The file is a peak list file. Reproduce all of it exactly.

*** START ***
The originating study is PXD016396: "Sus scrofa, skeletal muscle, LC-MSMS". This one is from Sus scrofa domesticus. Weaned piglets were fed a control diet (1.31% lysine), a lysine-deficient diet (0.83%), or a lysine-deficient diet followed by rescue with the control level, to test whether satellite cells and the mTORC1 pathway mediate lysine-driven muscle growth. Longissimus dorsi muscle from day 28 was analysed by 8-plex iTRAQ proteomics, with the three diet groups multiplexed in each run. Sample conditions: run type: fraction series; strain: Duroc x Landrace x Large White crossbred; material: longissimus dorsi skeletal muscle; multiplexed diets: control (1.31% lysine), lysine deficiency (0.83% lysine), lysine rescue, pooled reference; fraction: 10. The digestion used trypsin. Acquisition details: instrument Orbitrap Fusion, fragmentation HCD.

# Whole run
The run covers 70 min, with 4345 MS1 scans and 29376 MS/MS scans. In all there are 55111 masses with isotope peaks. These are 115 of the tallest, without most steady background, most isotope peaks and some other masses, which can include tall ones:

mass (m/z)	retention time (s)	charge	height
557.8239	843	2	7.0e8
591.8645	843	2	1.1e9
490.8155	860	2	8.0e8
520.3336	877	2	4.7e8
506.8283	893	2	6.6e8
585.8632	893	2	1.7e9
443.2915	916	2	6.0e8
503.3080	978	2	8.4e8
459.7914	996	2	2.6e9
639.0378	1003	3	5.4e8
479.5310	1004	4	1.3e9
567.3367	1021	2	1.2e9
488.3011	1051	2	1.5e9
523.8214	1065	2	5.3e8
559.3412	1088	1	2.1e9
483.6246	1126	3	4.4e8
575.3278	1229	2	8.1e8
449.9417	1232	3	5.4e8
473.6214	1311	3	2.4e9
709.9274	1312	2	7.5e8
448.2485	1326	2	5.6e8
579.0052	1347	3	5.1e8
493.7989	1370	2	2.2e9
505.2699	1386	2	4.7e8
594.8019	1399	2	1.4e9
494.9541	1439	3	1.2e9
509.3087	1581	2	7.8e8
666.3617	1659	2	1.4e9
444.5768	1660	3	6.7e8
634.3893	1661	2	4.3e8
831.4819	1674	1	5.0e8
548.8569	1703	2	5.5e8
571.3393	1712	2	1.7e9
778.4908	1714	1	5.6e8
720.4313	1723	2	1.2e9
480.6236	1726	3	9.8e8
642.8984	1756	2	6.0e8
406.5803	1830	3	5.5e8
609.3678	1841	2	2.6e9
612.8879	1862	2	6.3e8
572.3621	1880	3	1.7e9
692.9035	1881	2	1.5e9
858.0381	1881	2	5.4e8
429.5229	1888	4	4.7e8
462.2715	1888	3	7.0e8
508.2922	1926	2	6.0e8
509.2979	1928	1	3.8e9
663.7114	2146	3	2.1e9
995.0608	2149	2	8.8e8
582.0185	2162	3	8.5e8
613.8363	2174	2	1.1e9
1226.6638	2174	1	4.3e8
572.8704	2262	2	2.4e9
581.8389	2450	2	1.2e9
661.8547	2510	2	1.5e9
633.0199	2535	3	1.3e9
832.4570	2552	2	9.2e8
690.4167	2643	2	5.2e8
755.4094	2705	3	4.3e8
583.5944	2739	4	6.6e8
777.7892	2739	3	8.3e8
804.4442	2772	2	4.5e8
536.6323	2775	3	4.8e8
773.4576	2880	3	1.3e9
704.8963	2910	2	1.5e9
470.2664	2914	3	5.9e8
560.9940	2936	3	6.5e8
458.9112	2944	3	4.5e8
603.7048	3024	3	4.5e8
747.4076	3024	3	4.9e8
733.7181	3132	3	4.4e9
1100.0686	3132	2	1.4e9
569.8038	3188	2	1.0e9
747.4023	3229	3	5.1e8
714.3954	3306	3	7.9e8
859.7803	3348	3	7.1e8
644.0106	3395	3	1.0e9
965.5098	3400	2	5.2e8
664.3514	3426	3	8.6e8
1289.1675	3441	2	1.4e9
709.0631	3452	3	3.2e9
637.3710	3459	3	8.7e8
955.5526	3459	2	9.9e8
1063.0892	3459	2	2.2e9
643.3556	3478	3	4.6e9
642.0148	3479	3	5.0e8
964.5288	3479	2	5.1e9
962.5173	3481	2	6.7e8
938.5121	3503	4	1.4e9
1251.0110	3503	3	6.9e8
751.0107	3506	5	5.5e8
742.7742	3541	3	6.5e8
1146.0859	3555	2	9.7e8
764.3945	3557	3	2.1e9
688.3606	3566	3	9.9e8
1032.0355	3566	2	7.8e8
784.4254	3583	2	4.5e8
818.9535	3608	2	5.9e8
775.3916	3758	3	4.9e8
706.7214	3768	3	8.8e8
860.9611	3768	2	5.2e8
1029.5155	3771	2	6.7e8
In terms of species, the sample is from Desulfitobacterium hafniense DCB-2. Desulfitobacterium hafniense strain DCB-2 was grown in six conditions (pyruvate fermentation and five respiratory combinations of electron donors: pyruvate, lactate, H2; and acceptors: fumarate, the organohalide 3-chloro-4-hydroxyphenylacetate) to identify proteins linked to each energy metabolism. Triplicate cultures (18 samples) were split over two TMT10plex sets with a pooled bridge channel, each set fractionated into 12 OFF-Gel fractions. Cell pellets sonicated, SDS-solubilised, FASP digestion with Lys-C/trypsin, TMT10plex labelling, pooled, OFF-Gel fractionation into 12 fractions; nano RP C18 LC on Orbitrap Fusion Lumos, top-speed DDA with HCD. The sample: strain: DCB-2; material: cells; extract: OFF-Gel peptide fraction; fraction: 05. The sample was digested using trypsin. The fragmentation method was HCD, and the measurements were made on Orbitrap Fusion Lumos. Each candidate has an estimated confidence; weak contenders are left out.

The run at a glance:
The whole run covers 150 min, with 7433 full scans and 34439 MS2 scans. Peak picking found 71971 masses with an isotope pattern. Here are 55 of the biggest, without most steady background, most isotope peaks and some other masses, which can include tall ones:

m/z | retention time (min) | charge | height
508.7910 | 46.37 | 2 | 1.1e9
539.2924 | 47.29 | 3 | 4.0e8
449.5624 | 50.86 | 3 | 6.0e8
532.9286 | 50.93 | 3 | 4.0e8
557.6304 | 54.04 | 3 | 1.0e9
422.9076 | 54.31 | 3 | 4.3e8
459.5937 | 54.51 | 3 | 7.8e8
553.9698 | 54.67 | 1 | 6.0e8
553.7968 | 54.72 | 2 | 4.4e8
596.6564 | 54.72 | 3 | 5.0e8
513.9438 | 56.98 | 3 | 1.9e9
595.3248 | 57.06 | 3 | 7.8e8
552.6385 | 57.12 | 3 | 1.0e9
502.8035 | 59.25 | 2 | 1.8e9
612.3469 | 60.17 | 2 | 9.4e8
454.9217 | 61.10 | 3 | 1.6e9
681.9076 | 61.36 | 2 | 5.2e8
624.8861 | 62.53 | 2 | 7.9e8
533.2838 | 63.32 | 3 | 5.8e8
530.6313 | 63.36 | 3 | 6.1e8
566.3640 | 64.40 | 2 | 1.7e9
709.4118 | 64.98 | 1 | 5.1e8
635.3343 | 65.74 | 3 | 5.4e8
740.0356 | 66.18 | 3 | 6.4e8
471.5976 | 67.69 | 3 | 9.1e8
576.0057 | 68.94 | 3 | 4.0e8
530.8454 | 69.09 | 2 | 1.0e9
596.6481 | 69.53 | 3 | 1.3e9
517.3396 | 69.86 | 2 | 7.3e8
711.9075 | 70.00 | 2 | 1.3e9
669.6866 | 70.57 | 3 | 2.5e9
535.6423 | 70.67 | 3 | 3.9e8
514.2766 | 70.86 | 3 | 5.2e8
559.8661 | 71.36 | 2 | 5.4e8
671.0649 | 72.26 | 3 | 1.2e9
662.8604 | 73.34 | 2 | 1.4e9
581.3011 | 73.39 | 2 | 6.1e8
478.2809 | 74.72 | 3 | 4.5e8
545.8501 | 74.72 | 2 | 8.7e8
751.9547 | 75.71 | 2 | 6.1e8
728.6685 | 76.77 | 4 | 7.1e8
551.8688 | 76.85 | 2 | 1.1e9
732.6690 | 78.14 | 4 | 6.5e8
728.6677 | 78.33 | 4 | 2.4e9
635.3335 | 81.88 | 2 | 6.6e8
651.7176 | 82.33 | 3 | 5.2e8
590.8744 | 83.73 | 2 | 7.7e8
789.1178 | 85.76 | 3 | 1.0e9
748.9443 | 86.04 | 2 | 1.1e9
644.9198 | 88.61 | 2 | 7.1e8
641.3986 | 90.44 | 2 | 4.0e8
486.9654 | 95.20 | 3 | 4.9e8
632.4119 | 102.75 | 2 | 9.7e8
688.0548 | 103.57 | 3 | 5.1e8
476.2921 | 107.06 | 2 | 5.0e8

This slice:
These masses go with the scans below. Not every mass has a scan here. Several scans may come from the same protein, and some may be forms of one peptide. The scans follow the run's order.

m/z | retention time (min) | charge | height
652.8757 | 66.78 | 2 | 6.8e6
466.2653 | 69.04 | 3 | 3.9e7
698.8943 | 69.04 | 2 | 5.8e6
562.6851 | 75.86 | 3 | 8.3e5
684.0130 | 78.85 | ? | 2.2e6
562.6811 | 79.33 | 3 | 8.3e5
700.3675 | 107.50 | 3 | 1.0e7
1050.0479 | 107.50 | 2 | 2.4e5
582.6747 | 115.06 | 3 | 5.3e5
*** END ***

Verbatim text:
The originating study is PXD016396: "Sus scrofa, skeletal muscle, LC-MSMS". This one is from Sus scrofa domesticus. Weaned piglets were fed a control diet (1.31% lysine), a lysine-deficient diet (0.83%), or a lysine-deficient diet followed by rescue with the control level, to test whether satellite cells and the mTORC1 pathway mediate lysine-driven muscle growth. Longissimus dorsi muscle from day 28 was analysed by 8-plex iTRAQ proteomics, with the three diet groups multiplexed in each run. Sample conditions: run type: fraction series; strain: Duroc x Landrace x Large White crossbred; material: longissimus dorsi skeletal muscle; multiplexed diets: control (1.31% lysine), lysine deficiency (0.83% lysine), lysine rescue, pooled reference; fraction: 10. The digestion used trypsin. Acquisition details: instrument Orbitrap Fusion, fragmentation HCD.

# Whole run
The run covers 70 min, with 4345 MS1 scans and 29376 MS/MS scans. In all there are 55111 masses with isotope peaks. These are 115 of the tallest, without most steady background, most isotope peaks and some other masses, which can include tall ones:

mass (m/z)	retention time (s)	charge	height
557.8239	843	2	7.0e8
591.8645	843	2	1.1e9
490.8155	860	2	8.0e8
520.3336	877	2	4.7e8
506.8283	893	2	6.6e8
585.8632	893	2	1.7e9
443.2915	916	2	6.0e8
503.3080	978	2	8.4e8
459.7914	996	2	2.6e9
639.0378	1003	3	5.4e8
479.5310	1004	4	1.3e9
567.3367	1021	2	1.2e9
488.3011	1051	2	1.5e9
523.8214	1065	2	5.3e8
559.3412	1088	1	2.1e9
483.6246	1126	3	4.4e8
575.3278	1229	2	8.1e8
449.9417	1232	3	5.4e8
473.6214	1311	3	2.4e9
709.9274	1312	2	7.5e8
448.2485	1326	2	5.6e8
579.0052	1347	3	5.1e8
493.7989	1370	2	2.2e9
505.2699	1386	2	4.7e8
594.8019	1399	2	1.4e9
494.9541	1439	3	1.2e9
509.3087	1581	2	7.8e8
666.3617	1659	2	1.4e9
444.5768	1660	3	6.7e8
634.3893	1661	2	4.3e8
831.4819	1674	1	5.0e8
548.8569	1703	2	5.5e8
571.3393	1712	2	1.7e9
778.4908	1714	1	5.6e8
720.4313	1723	2	1.2e9
480.6236	1726	3	9.8e8
642.8984	1756	2	6.0e8
406.5803	1830	3	5.5e8
609.3678	1841	2	2.6e9
612.8879	1862	2	6.3e8
572.3621	1880	3	1.7e9
692.9035	1881	2	1.5e9
858.0381	1881	2	5.4e8
429.5229	1888	4	4.7e8
462.2715	1888	3	7.0e8
508.2922	1926	2	6.0e8
509.2979	1928	1	3.8e9
663.7114	2146	3	2.1e9
995.0608	2149	2	8.8e8
582.0185	2162	3	8.5e8
613.8363	2174	2	1.1e9
1226.6638	2174	1	4.3e8
572.8704	2262	2	2.4e9
581.8389	2450	2	1.2e9
661.8547	2510	2	1.5e9
633.0199	2535	3	1.3e9
832.4570	2552	2	9.2e8
690.4167	2643	2	5.2e8
755.4094	2705	3	4.3e8
583.5944	2739	4	6.6e8
777.7892	2739	3	8.3e8
804.4442	2772	2	4.5e8
536.6323	2775	3	4.8e8
773.4576	2880	3	1.3e9
704.8963	2910	2	1.5e9
470.2664	2914	3	5.9e8
560.9940	2936	3	6.5e8
458.9112	2944	3	4.5e8
603.7048	3024	3	4.5e8
747.4076	3024	3	4.9e8
733.7181	3132	3	4.4e9
1100.0686	3132	2	1.4e9
569.8038	3188	2	1.0e9
747.4023	3229	3	5.1e8
714.3954	3306	3	7.9e8
859.7803	3348	3	7.1e8
644.0106	3395	3	1.0e9
965.5098	3400	2	5.2e8
664.3514	3426	3	8.6e8
1289.1675	3441	2	1.4e9
709.0631	3452	3	3.2e9
637.3710	3459	3	8.7e8
955.5526	3459	2	9.9e8
1063.0892	3459	2	2.2e9
643.3556	3478	3	4.6e9
642.0148	3479	3	5.0e8
964.5288	3479	2	5.1e9
962.5173	3481	2	6.7e8
938.5121	3503	4	1.4e9
1251.0110	3503	3	6.9e8
751.0107	3506	5	5.5e8
742.7742	3541	3	6.5e8
1146.0859	3555	2	9.7e8
764.3945	3557	3	2.1e9
688.3606	3566	3	9.9e8
1032.0355	3566	2	7.8e8
784.4254	3583	2	4.5e8
818.9535	3608	2	5.9e8
775.3916	3758	3	4.9e8
706.7214	3768	3	8.8e8
860.9611	3768	2	5.2e8
1029.5155	3771	2	6.7e8
In terms of species, the sample is from Desulfitobacterium hafniense DCB-2. Desulfitobacterium hafniense strain DCB-2 was grown in six conditions (pyruvate fermentation and five respiratory combinations of electron donors: pyruvate, lactate, H2; and acceptors: fumarate, the organohalide 3-chloro-4-hydroxyphenylacetate) to identify proteins linked to each energy metabolism. Triplicate cultures (18 samples) were split over two TMT10plex sets with a pooled bridge channel, each set fractionated into 12 OFF-Gel fractions. Cell pellets sonicated, SDS-solubilised, FASP digestion with Lys-C/trypsin, TMT10plex labelling, pooled, OFF-Gel fractionation into 12 fractions; nano RP C18 LC on Orbitrap Fusion Lumos, top-speed DDA with HCD. The sample: strain: DCB-2; material: cells; extract: OFF-Gel peptide fraction; fraction: 05. The sample was digested using trypsin. The fragmentation method was HCD, and the measurements were made on Orbitrap Fusion Lumos. Each candidate has an estimated confidence; weak contenders are left out.

The run at a glance:
The whole run covers 150 min, with 7433 full scans and 34439 MS2 scans. Peak picking found 71971 masses with an isotope pattern. Here are 55 of the biggest, without most steady background, most isotope peaks and some other masses, which can include tall ones:

m/z | retention time (min) | charge | height
508.7910 | 46.37 | 2 | 1.1e9
539.2924 | 47.29 | 3 | 4.0e8
449.5624 | 50.86 | 3 | 6.0e8
532.9286 | 50.93 | 3 | 4.0e8
557.6304 | 54.04 | 3 | 1.0e9
422.9076 | 54.31 | 3 | 4.3e8
459.5937 | 54.51 | 3 | 7.8e8
553.9698 | 54.67 | 1 | 6.0e8
553.7968 | 54.72 | 2 | 4.4e8
596.6564 | 54.72 | 3 | 5.0e8
513.9438 | 56.98 | 3 | 1.9e9
595.3248 | 57.06 | 3 | 7.8e8
552.6385 | 57.12 | 3 | 1.0e9
502.8035 | 59.25 | 2 | 1.8e9
612.3469 | 60.17 | 2 | 9.4e8
454.9217 | 61.10 | 3 | 1.6e9
681.9076 | 61.36 | 2 | 5.2e8
624.8861 | 62.53 | 2 | 7.9e8
533.2838 | 63.32 | 3 | 5.8e8
530.6313 | 63.36 | 3 | 6.1e8
566.3640 | 64.40 | 2 | 1.7e9
709.4118 | 64.98 | 1 | 5.1e8
635.3343 | 65.74 | 3 | 5.4e8
740.0356 | 66.18 | 3 | 6.4e8
471.5976 | 67.69 | 3 | 9.1e8
576.0057 | 68.94 | 3 | 4.0e8
530.8454 | 69.09 | 2 | 1.0e9
596.6481 | 69.53 | 3 | 1.3e9
517.3396 | 69.86 | 2 | 7.3e8
711.9075 | 70.00 | 2 | 1.3e9
669.6866 | 70.57 | 3 | 2.5e9
535.6423 | 70.67 | 3 | 3.9e8
514.2766 | 70.86 | 3 | 5.2e8
559.8661 | 71.36 | 2 | 5.4e8
671.0649 | 72.26 | 3 | 1.2e9
662.8604 | 73.34 | 2 | 1.4e9
581.3011 | 73.39 | 2 | 6.1e8
478.2809 | 74.72 | 3 | 4.5e8
545.8501 | 74.72 | 2 | 8.7e8
751.9547 | 75.71 | 2 | 6.1e8
728.6685 | 76.77 | 4 | 7.1e8
551.8688 | 76.85 | 2 | 1.1e9
732.6690 | 78.14 | 4 | 6.5e8
728.6677 | 78.33 | 4 | 2.4e9
635.3335 | 81.88 | 2 | 6.6e8
651.7176 | 82.33 | 3 | 5.2e8
590.8744 | 83.73 | 2 | 7.7e8
789.1178 | 85.76 | 3 | 1.0e9
748.9443 | 86.04 | 2 | 1.1e9
644.9198 | 88.61 | 2 | 7.1e8
641.3986 | 90.44 | 2 | 4.0e8
486.9654 | 95.20 | 3 | 4.9e8
632.4119 | 102.75 | 2 | 9.7e8
688.0548 | 103.57 | 3 | 5.1e8
476.2921 | 107.06 | 2 | 5.0e8

This slice:
These masses go with the scans below. Not every mass has a scan here. Several scans may come from the same protein, and some may be forms of one peptide. The scans follow the run's order.

m/z | retention time (min) | charge | height
652.8757 | 66.78 | 2 | 6.8e6
466.2653 | 69.04 | 3 | 3.9e7
698.8943 | 69.04 | 2 | 5.8e6
562.6851 | 75.86 | 3 | 8.3e5
684.0130 | 78.85 | ? | 2.2e6
562.6811 | 79.33 | 3 | 8.3e5
700.3675 | 107.50 | 3 | 1.0e7
1050.0479 | 107.50 | 2 | 2.4e5
582.6747 | 115.06 | 3 | 5.3e5